There is a reason that major trials today almost always involve appellate lawyers on both sides. The best trial lawyers in America recognize the value an appellate lawyer adds to the trial team—and the danger inherent in proceeding without one.
Unfortunately, too many clients remain reluctant to incur the costs associated with having an appellate lawyer attend the trial. These clients don’t understand the return they will receive on their investment. This is unfortunate, as appellate lawyers add substantial value to a trial team. Three of the most important ways an appellate lawyer can change the course of a trial are through preparation of the jury charge, advice on the admission and exclusion of evidence, and preservation of error for appeal.
Preparation of the jury charge is critical to trial success. After all, the case will be decided based on the jury’s answers to questions contained in the charge. And an incorrect charge can be disastrous. Absent objection by the party seeking appellate review, the appellate court will measure the sufficiency of the evidence against the charge as presented to the jury—even if it misstates the law or effectively increases a party’s burden of proof beyond that imposed by law. See Romero v. KPH Consolidations, Inc., 166 S.W.3d 212, 220-21 (Tex. 2005) (citations omitted).
Moreover, many lawyers fail to grasp the potential for what is known as “Casteel error.” This occurs when a jury question commingles valid and invalid theories of liability. Crown Life Ins. Co. v. Casteel, 22 S.W.3d 378, 389 (Tex. 2000). It also can apply to a damages question that contains an invalid element of damage. Harris County v. Smith, 96 S.W.3d 230 (Tex. 2002). Imagine the frustration of being a plaintiff and winning big at trial, only to see it all taken away on appeal due to the dreaded Casteel error. Paying an appellate lawyer to assist in preparation of the charge can be the difference between winning and losing—or preserving a win or challenging a loss on appeal.
An appellate lawyer also can play a pivotal role in preserving error. Often, the trial lawyer is so caught up in the trial issues that an important preservation issue may float by unseen. Of course, most lawyers know the basics of error preservation. But often, lawyers believe a “general” complaint about sufficiency of the evidence will preserve any sufficiency complaint for appellate review. Actually, the “complaint on appeal must be the same as that presented to the trial court.” In re Y.M.A., 111 S.W.3d 790, 791 (Tex. App.—Fort Worth 2003, no pet.) (citations omitted). This rule holds true for a challenge to the sufficiency of the evidence. See, e.g., Hoxie Implement Co. v. Baker, 65 S.W.3d 140, 151 (Tex. App.—Amarillo 2001, no pet.). A mistake can end the appeal before it begins, as a party’s failure to preserve error waives appellate review. Bushell v. Dean, 803 S.W.2d 711, 712 (Tex. 1991) (op. on reh’g).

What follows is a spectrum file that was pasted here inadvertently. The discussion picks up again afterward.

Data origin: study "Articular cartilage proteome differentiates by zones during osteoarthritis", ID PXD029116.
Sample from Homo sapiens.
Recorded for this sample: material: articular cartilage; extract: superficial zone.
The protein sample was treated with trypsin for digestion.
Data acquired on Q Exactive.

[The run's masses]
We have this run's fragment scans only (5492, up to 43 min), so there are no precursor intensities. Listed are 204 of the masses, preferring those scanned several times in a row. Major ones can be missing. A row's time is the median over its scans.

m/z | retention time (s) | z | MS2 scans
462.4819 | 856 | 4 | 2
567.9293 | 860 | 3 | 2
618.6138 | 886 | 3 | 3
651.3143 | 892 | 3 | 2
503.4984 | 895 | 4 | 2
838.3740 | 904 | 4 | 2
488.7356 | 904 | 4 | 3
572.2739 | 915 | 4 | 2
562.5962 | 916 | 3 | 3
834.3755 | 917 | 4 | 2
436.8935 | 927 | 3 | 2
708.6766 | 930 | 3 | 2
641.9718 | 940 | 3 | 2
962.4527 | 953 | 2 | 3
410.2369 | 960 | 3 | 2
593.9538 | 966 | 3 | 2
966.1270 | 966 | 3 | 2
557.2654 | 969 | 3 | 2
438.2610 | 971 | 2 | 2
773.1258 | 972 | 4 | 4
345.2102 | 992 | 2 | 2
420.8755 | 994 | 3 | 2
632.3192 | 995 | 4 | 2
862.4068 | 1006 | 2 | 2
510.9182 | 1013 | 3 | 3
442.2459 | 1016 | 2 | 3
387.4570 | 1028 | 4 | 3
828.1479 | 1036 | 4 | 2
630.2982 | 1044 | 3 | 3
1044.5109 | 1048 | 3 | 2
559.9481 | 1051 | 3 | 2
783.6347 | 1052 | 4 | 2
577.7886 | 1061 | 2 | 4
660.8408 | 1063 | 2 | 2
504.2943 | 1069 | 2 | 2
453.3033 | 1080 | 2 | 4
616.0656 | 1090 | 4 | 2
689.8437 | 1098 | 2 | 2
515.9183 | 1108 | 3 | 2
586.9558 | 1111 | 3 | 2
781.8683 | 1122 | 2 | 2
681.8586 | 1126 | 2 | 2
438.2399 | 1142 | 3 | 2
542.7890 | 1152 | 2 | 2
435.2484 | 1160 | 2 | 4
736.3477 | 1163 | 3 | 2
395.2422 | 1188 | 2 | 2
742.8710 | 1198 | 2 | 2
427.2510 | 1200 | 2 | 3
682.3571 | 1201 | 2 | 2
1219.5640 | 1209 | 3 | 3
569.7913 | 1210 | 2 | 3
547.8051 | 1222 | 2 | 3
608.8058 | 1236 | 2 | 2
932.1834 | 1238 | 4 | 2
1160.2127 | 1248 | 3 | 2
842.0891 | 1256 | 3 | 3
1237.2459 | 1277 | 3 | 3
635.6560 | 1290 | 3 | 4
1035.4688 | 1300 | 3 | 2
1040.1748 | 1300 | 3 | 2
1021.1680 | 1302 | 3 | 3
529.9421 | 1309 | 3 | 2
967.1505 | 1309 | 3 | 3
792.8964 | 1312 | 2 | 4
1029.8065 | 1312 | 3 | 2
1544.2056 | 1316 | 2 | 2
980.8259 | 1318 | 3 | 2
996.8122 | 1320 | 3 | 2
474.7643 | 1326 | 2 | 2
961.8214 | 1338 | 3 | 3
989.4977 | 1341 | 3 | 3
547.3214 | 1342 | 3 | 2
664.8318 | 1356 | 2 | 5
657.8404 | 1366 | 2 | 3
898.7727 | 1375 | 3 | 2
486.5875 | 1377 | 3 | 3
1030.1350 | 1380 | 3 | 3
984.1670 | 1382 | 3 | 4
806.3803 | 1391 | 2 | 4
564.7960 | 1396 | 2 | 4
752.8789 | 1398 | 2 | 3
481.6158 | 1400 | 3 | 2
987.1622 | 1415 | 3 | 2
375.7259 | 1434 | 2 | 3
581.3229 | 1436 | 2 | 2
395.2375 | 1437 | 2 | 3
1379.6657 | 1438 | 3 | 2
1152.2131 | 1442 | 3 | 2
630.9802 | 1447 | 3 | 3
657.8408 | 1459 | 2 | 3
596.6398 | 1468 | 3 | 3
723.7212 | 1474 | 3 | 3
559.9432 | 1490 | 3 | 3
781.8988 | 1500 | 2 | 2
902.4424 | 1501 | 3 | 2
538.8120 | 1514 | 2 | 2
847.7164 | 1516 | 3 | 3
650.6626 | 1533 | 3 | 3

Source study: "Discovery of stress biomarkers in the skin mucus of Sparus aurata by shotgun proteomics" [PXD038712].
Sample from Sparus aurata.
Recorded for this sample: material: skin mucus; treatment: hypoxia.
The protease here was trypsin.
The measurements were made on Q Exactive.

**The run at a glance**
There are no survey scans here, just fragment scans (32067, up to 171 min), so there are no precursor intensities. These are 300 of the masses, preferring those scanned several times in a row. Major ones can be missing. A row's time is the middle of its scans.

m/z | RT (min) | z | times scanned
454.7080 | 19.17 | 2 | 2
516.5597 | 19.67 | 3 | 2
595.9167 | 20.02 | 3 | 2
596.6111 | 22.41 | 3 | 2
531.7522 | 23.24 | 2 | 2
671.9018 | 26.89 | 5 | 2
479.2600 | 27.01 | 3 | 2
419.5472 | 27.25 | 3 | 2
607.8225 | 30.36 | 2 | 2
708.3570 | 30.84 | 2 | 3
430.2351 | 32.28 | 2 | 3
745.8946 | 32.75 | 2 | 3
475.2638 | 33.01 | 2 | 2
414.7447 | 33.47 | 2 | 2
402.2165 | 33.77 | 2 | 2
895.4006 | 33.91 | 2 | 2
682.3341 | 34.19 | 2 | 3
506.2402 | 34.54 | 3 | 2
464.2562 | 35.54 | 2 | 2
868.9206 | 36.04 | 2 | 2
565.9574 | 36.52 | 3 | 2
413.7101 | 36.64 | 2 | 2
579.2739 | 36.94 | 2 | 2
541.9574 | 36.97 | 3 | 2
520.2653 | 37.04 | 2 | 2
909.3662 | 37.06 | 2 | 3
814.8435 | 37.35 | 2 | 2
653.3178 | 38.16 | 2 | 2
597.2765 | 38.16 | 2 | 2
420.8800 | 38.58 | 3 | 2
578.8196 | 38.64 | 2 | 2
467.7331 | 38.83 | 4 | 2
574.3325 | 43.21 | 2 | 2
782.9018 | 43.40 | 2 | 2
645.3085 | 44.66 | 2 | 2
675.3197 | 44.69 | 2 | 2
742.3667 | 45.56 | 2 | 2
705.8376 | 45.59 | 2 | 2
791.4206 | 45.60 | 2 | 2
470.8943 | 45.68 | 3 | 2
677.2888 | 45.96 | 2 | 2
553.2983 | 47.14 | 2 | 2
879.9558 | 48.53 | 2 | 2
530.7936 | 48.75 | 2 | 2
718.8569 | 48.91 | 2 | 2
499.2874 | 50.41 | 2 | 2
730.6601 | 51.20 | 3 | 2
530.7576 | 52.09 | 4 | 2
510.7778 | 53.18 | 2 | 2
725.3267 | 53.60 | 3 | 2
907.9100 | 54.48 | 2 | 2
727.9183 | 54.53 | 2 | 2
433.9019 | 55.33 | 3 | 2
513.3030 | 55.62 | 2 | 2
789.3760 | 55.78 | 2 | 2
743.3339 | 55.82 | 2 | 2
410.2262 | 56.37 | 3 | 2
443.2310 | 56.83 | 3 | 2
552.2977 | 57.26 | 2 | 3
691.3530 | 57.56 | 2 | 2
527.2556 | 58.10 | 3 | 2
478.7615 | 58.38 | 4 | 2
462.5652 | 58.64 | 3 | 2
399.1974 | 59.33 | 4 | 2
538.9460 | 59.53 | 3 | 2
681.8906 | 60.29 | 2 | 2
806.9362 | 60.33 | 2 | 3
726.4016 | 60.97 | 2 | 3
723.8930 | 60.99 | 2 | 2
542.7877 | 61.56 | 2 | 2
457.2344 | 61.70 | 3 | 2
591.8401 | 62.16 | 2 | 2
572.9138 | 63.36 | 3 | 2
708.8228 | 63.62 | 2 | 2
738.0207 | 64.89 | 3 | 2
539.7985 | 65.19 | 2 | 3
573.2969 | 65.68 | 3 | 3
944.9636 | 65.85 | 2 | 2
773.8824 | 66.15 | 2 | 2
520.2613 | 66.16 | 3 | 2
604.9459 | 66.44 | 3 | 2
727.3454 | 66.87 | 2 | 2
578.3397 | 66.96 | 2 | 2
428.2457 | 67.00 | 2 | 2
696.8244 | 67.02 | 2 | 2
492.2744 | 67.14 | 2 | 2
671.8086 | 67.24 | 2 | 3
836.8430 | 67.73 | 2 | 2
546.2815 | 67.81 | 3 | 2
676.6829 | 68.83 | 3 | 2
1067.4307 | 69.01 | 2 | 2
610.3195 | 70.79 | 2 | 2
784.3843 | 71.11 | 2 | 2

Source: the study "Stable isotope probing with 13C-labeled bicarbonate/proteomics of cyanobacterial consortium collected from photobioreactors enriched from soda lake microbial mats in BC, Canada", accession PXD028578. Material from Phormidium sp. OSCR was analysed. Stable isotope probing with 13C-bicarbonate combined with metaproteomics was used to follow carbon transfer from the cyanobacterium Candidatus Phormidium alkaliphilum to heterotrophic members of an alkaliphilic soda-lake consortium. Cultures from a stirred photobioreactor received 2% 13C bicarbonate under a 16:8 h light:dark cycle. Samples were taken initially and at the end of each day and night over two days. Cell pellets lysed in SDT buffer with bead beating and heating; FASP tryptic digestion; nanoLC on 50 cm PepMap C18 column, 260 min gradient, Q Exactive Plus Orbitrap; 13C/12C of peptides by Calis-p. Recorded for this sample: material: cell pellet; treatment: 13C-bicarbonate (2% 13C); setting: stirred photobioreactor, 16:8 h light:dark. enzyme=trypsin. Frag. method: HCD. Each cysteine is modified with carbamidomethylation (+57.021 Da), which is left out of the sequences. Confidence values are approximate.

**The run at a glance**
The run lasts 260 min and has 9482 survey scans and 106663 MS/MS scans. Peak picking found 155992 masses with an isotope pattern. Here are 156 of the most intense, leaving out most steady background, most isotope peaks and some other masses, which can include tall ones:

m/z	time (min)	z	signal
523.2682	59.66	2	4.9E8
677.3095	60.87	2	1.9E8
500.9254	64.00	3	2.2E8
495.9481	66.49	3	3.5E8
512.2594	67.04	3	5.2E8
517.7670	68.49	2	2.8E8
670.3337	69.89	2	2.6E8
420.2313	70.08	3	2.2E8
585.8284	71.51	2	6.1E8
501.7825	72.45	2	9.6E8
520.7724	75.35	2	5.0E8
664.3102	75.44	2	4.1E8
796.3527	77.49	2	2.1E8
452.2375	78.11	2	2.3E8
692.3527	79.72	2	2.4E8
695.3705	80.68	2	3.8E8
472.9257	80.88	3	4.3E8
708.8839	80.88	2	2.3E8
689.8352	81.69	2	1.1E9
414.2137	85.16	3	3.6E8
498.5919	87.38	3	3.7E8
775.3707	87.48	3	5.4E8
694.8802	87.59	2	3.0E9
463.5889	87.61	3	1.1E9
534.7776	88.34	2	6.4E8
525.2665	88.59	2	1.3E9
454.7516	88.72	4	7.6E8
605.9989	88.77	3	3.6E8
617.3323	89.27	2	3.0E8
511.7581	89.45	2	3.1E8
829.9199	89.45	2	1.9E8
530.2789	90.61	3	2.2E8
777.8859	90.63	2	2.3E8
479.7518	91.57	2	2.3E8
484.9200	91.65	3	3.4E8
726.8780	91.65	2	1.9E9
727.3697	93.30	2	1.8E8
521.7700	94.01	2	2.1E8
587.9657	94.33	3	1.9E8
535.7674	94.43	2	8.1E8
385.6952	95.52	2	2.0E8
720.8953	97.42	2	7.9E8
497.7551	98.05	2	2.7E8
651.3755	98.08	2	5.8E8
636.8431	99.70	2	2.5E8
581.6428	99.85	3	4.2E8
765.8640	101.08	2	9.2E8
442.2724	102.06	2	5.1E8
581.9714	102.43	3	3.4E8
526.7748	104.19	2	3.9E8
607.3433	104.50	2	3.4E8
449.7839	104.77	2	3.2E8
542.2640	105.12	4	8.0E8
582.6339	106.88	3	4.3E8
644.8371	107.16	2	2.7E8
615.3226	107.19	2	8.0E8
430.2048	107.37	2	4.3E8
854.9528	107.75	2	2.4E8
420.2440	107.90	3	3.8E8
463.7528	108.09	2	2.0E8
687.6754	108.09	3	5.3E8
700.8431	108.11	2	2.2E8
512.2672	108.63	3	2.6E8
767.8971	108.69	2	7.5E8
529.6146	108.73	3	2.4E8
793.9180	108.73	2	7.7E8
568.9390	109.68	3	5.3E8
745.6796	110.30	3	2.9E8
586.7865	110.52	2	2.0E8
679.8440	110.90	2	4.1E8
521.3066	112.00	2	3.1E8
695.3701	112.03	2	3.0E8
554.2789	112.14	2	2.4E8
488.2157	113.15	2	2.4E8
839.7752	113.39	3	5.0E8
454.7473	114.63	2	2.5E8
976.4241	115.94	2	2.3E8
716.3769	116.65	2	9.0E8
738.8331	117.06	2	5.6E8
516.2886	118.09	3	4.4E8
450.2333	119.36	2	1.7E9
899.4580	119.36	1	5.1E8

Finally, an appellate lawyer can assist with complex evidentiary issues that might otherwise escape the trial lawyer’s attention. For example, trial lawyers often rely on what are known as “judicial admissions” at trial. Yet many lawyers do not realize that a “party relying on an admission must protect it by objecting to the introduction of evidence contrary to the admission of fact and by objecting to the submission of any issue bearing on the fact or facts admitted.” Hurlbut v. Gulf Atlantic Life Ins. Co., 749 S.W.2d 762, 765 (Tex. 1987) (citing Houston First Am. Sav. v. Musick, 650 S.W.2d 764, 769 (Tex. 1983)). Permitting such testimony or submission without objection waives reliance on the admission on appeal. Id.
Similarly, most lawyers know that issues must be supported by the pleadings. Yet often, they fail to object to the presentation of evidence relating to such issues. This can result in what is known as “trial by consent.” And it can waive any error associated with submission of the issue to the jury. On the other hand, a proper objection generally precludes trial by consent. Webb v. Glenbrook Owners Ass’n, Inc., 298 S.W.3d 374 (Tex. App.—Dallas 2009, no pet.).
For all of these reasons (and many others), litigants should consider retention of an appellate specialist at trial an investment—not an expense.